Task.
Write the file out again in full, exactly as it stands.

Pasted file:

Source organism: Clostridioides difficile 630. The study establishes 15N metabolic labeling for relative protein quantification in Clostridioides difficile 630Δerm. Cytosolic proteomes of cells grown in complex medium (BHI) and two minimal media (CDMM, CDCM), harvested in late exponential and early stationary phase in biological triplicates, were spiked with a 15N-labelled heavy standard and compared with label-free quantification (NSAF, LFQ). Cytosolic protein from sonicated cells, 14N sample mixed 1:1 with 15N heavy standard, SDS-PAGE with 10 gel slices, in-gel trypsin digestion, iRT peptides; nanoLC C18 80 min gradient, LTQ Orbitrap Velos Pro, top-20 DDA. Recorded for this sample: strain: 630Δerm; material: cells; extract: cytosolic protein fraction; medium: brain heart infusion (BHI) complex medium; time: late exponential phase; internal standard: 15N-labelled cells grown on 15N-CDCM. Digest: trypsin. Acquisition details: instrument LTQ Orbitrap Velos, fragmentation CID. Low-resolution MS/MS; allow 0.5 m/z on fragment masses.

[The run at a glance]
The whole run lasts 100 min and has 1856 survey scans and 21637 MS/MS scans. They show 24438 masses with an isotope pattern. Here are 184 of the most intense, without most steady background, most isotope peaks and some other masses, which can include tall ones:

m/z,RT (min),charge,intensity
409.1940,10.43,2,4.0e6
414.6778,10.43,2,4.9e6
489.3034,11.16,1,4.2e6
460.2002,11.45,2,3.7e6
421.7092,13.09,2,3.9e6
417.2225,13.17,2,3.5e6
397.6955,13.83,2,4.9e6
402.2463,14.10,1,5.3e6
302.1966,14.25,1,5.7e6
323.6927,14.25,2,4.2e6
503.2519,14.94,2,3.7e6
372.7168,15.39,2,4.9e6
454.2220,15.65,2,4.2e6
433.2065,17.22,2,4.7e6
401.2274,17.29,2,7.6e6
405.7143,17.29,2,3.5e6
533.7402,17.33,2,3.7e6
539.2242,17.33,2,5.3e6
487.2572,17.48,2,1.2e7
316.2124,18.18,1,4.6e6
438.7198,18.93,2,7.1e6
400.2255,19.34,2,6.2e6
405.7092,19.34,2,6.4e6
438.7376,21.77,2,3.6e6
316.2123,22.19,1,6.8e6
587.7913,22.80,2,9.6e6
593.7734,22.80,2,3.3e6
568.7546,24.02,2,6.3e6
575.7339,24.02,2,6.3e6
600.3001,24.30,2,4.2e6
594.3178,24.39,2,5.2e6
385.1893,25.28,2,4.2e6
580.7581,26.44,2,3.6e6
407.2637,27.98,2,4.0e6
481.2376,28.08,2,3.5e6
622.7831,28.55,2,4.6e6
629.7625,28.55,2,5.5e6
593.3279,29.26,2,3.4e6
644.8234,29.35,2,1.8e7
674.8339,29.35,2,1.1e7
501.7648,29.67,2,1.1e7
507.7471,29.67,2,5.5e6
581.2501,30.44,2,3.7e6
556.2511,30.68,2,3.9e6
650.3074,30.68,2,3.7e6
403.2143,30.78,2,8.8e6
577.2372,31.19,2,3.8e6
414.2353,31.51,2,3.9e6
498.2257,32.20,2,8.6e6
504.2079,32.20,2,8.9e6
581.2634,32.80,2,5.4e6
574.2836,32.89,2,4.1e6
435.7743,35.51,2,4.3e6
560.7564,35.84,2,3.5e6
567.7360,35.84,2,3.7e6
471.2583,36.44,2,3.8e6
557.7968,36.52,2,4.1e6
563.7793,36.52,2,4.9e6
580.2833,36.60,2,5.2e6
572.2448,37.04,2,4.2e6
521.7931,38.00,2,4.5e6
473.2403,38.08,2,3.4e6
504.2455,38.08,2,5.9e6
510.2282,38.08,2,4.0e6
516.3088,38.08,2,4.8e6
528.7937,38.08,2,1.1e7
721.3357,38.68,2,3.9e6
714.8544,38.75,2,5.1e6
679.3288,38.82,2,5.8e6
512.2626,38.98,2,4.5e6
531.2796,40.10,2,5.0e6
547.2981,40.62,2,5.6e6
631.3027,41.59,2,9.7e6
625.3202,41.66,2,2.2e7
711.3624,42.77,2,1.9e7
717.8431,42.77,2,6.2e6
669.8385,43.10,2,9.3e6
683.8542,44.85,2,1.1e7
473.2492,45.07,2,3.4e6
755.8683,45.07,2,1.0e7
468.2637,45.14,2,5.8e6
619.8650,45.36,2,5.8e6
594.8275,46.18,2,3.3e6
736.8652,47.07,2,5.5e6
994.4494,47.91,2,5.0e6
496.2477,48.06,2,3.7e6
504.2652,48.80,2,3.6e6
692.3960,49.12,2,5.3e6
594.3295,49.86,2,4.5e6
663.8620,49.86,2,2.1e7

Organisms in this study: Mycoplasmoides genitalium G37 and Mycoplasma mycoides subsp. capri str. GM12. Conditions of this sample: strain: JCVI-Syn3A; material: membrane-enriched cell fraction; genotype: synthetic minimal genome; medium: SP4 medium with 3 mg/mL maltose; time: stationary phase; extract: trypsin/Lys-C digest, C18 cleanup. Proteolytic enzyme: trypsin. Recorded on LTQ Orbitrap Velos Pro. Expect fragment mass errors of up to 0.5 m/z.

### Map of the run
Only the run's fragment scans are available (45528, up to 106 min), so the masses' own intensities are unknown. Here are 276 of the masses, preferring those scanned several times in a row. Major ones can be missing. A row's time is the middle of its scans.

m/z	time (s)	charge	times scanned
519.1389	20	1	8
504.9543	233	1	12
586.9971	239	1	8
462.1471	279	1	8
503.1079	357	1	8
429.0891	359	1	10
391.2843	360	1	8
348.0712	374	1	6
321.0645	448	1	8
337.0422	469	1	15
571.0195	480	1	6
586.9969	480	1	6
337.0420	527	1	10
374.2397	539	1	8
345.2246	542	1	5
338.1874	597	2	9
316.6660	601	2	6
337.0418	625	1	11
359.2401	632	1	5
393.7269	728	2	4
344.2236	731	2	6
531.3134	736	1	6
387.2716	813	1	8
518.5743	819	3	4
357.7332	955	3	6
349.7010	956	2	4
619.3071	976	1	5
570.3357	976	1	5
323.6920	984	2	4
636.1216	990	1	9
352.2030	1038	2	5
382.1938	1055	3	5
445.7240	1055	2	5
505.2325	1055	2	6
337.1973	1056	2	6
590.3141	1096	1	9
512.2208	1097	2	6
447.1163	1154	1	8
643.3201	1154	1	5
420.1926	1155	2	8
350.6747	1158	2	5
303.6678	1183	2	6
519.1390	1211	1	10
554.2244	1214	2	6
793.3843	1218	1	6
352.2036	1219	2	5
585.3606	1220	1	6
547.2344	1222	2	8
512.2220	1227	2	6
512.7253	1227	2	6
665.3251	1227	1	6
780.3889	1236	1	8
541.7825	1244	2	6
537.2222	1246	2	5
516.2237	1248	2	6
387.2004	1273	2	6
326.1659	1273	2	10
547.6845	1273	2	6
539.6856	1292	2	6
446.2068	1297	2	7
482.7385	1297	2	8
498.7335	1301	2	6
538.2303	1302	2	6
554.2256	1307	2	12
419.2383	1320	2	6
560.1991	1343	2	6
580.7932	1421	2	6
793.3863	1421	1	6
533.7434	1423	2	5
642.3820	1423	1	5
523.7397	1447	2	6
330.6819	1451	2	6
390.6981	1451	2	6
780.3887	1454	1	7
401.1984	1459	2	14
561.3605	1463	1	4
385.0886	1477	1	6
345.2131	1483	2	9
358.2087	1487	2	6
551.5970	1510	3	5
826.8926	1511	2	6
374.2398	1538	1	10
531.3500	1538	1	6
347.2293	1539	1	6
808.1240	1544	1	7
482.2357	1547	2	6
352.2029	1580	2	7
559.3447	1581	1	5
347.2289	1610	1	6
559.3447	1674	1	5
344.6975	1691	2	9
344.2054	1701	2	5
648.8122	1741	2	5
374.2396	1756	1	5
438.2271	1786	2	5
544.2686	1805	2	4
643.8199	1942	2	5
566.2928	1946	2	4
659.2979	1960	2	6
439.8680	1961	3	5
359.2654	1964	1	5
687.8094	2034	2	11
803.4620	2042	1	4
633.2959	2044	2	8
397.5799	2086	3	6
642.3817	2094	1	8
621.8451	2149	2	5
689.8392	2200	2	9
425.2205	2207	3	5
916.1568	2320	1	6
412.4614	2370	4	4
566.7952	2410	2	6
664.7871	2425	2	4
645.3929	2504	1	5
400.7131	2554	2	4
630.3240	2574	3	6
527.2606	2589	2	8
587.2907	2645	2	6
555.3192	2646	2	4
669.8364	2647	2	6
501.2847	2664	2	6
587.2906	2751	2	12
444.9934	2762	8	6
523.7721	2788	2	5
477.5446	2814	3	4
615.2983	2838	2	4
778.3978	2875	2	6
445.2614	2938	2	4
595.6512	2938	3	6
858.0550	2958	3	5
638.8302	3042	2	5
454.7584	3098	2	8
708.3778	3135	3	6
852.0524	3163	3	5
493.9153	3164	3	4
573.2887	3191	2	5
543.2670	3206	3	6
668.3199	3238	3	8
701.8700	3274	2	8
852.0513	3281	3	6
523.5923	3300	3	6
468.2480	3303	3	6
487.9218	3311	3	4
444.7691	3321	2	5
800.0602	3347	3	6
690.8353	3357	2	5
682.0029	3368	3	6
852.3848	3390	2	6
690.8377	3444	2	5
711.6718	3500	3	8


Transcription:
Source organism: Clostridioides difficile 630. The study establishes 15N metabolic labeling for relative protein quantification in Clostridioides difficile 630Δerm. Cytosolic proteomes of cells grown in complex medium (BHI) and two minimal media (CDMM, CDCM), harvested in late exponential and early stationary phase in biological triplicates, were spiked with a 15N-labelled heavy standard and compared with label-free quantification (NSAF, LFQ). Cytosolic protein from sonicated cells, 14N sample mixed 1:1 with 15N heavy standard, SDS-PAGE with 10 gel slices, in-gel trypsin digestion, iRT peptides; nanoLC C18 80 min gradient, LTQ Orbitrap Velos Pro, top-20 DDA. Recorded for this sample: strain: 630Δerm; material: cells; extract: cytosolic protein fraction; medium: brain heart infusion (BHI) complex medium; time: late exponential phase; internal standard: 15N-labelled cells grown on 15N-CDCM. Digest: trypsin. Acquisition details: instrument LTQ Orbitrap Velos, fragmentation CID. Low-resolution MS/MS; allow 0.5 m/z on fragment masses.

[The run at a glance]
The whole run lasts 100 min and has 1856 survey scans and 21637 MS/MS scans. They show 24438 masses with an isotope pattern. Here are 184 of the most intense, without most steady background, most isotope peaks and some other masses, which can include tall ones:

m/z,RT (min),charge,intensity
409.1940,10.43,2,4.0e6
414.6778,10.43,2,4.9e6
489.3034,11.16,1,4.2e6
460.2002,11.45,2,3.7e6
421.7092,13.09,2,3.9e6
417.2225,13.17,2,3.5e6
397.6955,13.83,2,4.9e6
402.2463,14.10,1,5.3e6
302.1966,14.25,1,5.7e6
323.6927,14.25,2,4.2e6
503.2519,14.94,2,3.7e6
372.7168,15.39,2,4.9e6
454.2220,15.65,2,4.2e6
433.2065,17.22,2,4.7e6
401.2274,17.29,2,7.6e6
405.7143,17.29,2,3.5e6
533.7402,17.33,2,3.7e6
539.2242,17.33,2,5.3e6
487.2572,17.48,2,1.2e7
316.2124,18.18,1,4.6e6
438.7198,18.93,2,7.1e6
400.2255,19.34,2,6.2e6
405.7092,19.34,2,6.4e6
438.7376,21.77,2,3.6e6
316.2123,22.19,1,6.8e6
587.7913,22.80,2,9.6e6
593.7734,22.80,2,3.3e6
568.7546,24.02,2,6.3e6
575.7339,24.02,2,6.3e6
600.3001,24.30,2,4.2e6
594.3178,24.39,2,5.2e6
385.1893,25.28,2,4.2e6
580.7581,26.44,2,3.6e6
407.2637,27.98,2,4.0e6
481.2376,28.08,2,3.5e6
622.7831,28.55,2,4.6e6
629.7625,28.55,2,5.5e6
593.3279,29.26,2,3.4e6
644.8234,29.35,2,1.8e7
674.8339,29.35,2,1.1e7
501.7648,29.67,2,1.1e7
507.7471,29.67,2,5.5e6
581.2501,30.44,2,3.7e6
556.2511,30.68,2,3.9e6
650.3074,30.68,2,3.7e6
403.2143,30.78,2,8.8e6
577.2372,31.19,2,3.8e6
414.2353,31.51,2,3.9e6
498.2257,32.20,2,8.6e6
504.2079,32.20,2,8.9e6
581.2634,32.80,2,5.4e6
574.2836,32.89,2,4.1e6
435.7743,35.51,2,4.3e6
560.7564,35.84,2,3.5e6
567.7360,35.84,2,3.7e6
471.2583,36.44,2,3.8e6
557.7968,36.52,2,4.1e6
563.7793,36.52,2,4.9e6
580.2833,36.60,2,5.2e6
572.2448,37.04,2,4.2e6
521.7931,38.00,2,4.5e6
473.2403,38.08,2,3.4e6
504.2455,38.08,2,5.9e6
510.2282,38.08,2,4.0e6
516.3088,38.08,2,4.8e6
528.7937,38.08,2,1.1e7
721.3357,38.68,2,3.9e6
714.8544,38.75,2,5.1e6
679.3288,38.82,2,5.8e6
512.2626,38.98,2,4.5e6
531.2796,40.10,2,5.0e6
547.2981,40.62,2,5.6e6
631.3027,41.59,2,9.7e6
625.3202,41.66,2,2.2e7
711.3624,42.77,2,1.9e7
717.8431,42.77,2,6.2e6
669.8385,43.10,2,9.3e6
683.8542,44.85,2,1.1e7
473.2492,45.07,2,3.4e6
755.8683,45.07,2,1.0e7
468.2637,45.14,2,5.8e6
619.8650,45.36,2,5.8e6
594.8275,46.18,2,3.3e6
736.8652,47.07,2,5.5e6
994.4494,47.91,2,5.0e6
496.2477,48.06,2,3.7e6
504.2652,48.80,2,3.6e6
692.3960,49.12,2,5.3e6
594.3295,49.86,2,4.5e6
663.8620,49.86,2,2.1e7

Organisms in this study: Mycoplasmoides genitalium G37 and Mycoplasma mycoides subsp. capri str. GM12. Conditions of this sample: strain: JCVI-Syn3A; material: membrane-enriched cell fraction; genotype: synthetic minimal genome; medium: SP4 medium with 3 mg/mL maltose; time: stationary phase; extract: trypsin/Lys-C digest, C18 cleanup. Proteolytic enzyme: trypsin. Recorded on LTQ Orbitrap Velos Pro. Expect fragment mass errors of up to 0.5 m/z.

### Map of the run
Only the run's fragment scans are available (45528, up to 106 min), so the masses' own intensities are unknown. Here are 276 of the masses, preferring those scanned several times in a row. Major ones can be missing. A row's time is the middle of its scans.

m/z	time (s)	charge	times scanned
519.1389	20	1	8
504.9543	233	1	12
586.9971	239	1	8
462.1471	279	1	8
503.1079	357	1	8
429.0891	359	1	10
391.2843	360	1	8
348.0712	374	1	6
321.0645	448	1	8
337.0422	469	1	15
571.0195	480	1	6
586.9969	480	1	6
337.0420	527	1	10
374.2397	539	1	8
345.2246	542	1	5
338.1874	597	2	9
316.6660	601	2	6
337.0418	625	1	11
359.2401	632	1	5
393.7269	728	2	4
344.2236	731	2	6
531.3134	736	1	6
387.2716	813	1	8
518.5743	819	3	4
357.7332	955	3	6
349.7010	956	2	4
619.3071	976	1	5
570.3357	976	1	5
323.6920	984	2	4
636.1216	990	1	9
352.2030	1038	2	5
382.1938	1055	3	5
445.7240	1055	2	5
505.2325	1055	2	6
337.1973	1056	2	6
590.3141	1096	1	9
512.2208	1097	2	6
447.1163	1154	1	8
643.3201	1154	1	5
420.1926	1155	2	8
350.6747	1158	2	5
303.6678	1183	2	6
519.1390	1211	1	10
554.2244	1214	2	6
793.3843	1218	1	6
352.2036	1219	2	5
585.3606	1220	1	6
547.2344	1222	2	8
512.2220	1227	2	6
512.7253	1227	2	6
665.3251	1227	1	6
780.3889	1236	1	8
541.7825	1244	2	6
537.2222	1246	2	5
516.2237	1248	2	6
387.2004	1273	2	6
326.1659	1273	2	10
547.6845	1273	2	6
539.6856	1292	2	6
446.2068	1297	2	7
482.7385	1297	2	8
498.7335	1301	2	6
538.2303	1302	2	6
554.2256	1307	2	12
419.2383	1320	2	6
560.1991	1343	2	6
580.7932	1421	2	6
793.3863	1421	1	6
533.7434	1423	2	5
642.3820	1423	1	5
523.7397	1447	2	6
330.6819	1451	2	6
390.6981	1451	2	6
780.3887	1454	1	7
401.1984	1459	2	14
561.3605	1463	1	4
385.0886	1477	1	6
345.2131	1483	2	9
358.2087	1487	2	6
551.5970	1510	3	5
826.8926	1511	2	6
374.2398	1538	1	10
531.3500	1538	1	6
347.2293	1539	1	6
808.1240	1544	1	7
482.2357	1547	2	6
352.2029	1580	2	7
559.3447	1581	1	5
347.2289	1610	1	6
559.3447	1674	1	5
344.6975	1691	2	9
344.2054	1701	2	5
648.8122	1741	2	5
374.2396	1756	1	5
438.2271	1786	2	5
544.2686	1805	2	4
643.8199	1942	2	5
566.2928	1946	2	4
659.2979	1960	2	6
439.8680	1961	3	5
359.2654	1964	1	5
687.8094	2034	2	11
803.4620	2042	1	4
633.2959	2044	2	8
397.5799	2086	3	6
642.3817	2094	1	8
621.8451	2149	2	5
689.8392	2200	2	9
425.2205	2207	3	5
916.1568	2320	1	6
412.4614	2370	4	4
566.7952	2410	2	6
664.7871	2425	2	4
645.3929	2504	1	5
400.7131	2554	2	4
630.3240	2574	3	6
527.2606	2589	2	8
587.2907	2645	2	6
555.3192	2646	2	4
669.8364	2647	2	6
501.2847	2664	2	6
587.2906	2751	2	12
444.9934	2762	8	6
523.7721	2788	2	5
477.5446	2814	3	4
615.2983	2838	2	4
778.3978	2875	2	6
445.2614	2938	2	4
595.6512	2938	3	6
858.0550	2958	3	5
638.8302	3042	2	5
454.7584	3098	2	8
708.3778	3135	3	6
852.0524	3163	3	5
493.9153	3164	3	4
573.2887	3191	2	5
543.2670	3206	3	6
668.3199	3238	3	8
701.8700	3274	2	8
852.0513	3281	3	6
523.5923	3300	3	6
468.2480	3303	3	6
487.9218	3311	3	4
444.7691	3321	2	5
800.0602	3347	3	6
690.8353	3357	2	5
682.0029	3368	3	6
852.3848	3390	2	6
690.8377	3444	2	5
711.6718	3500	3	8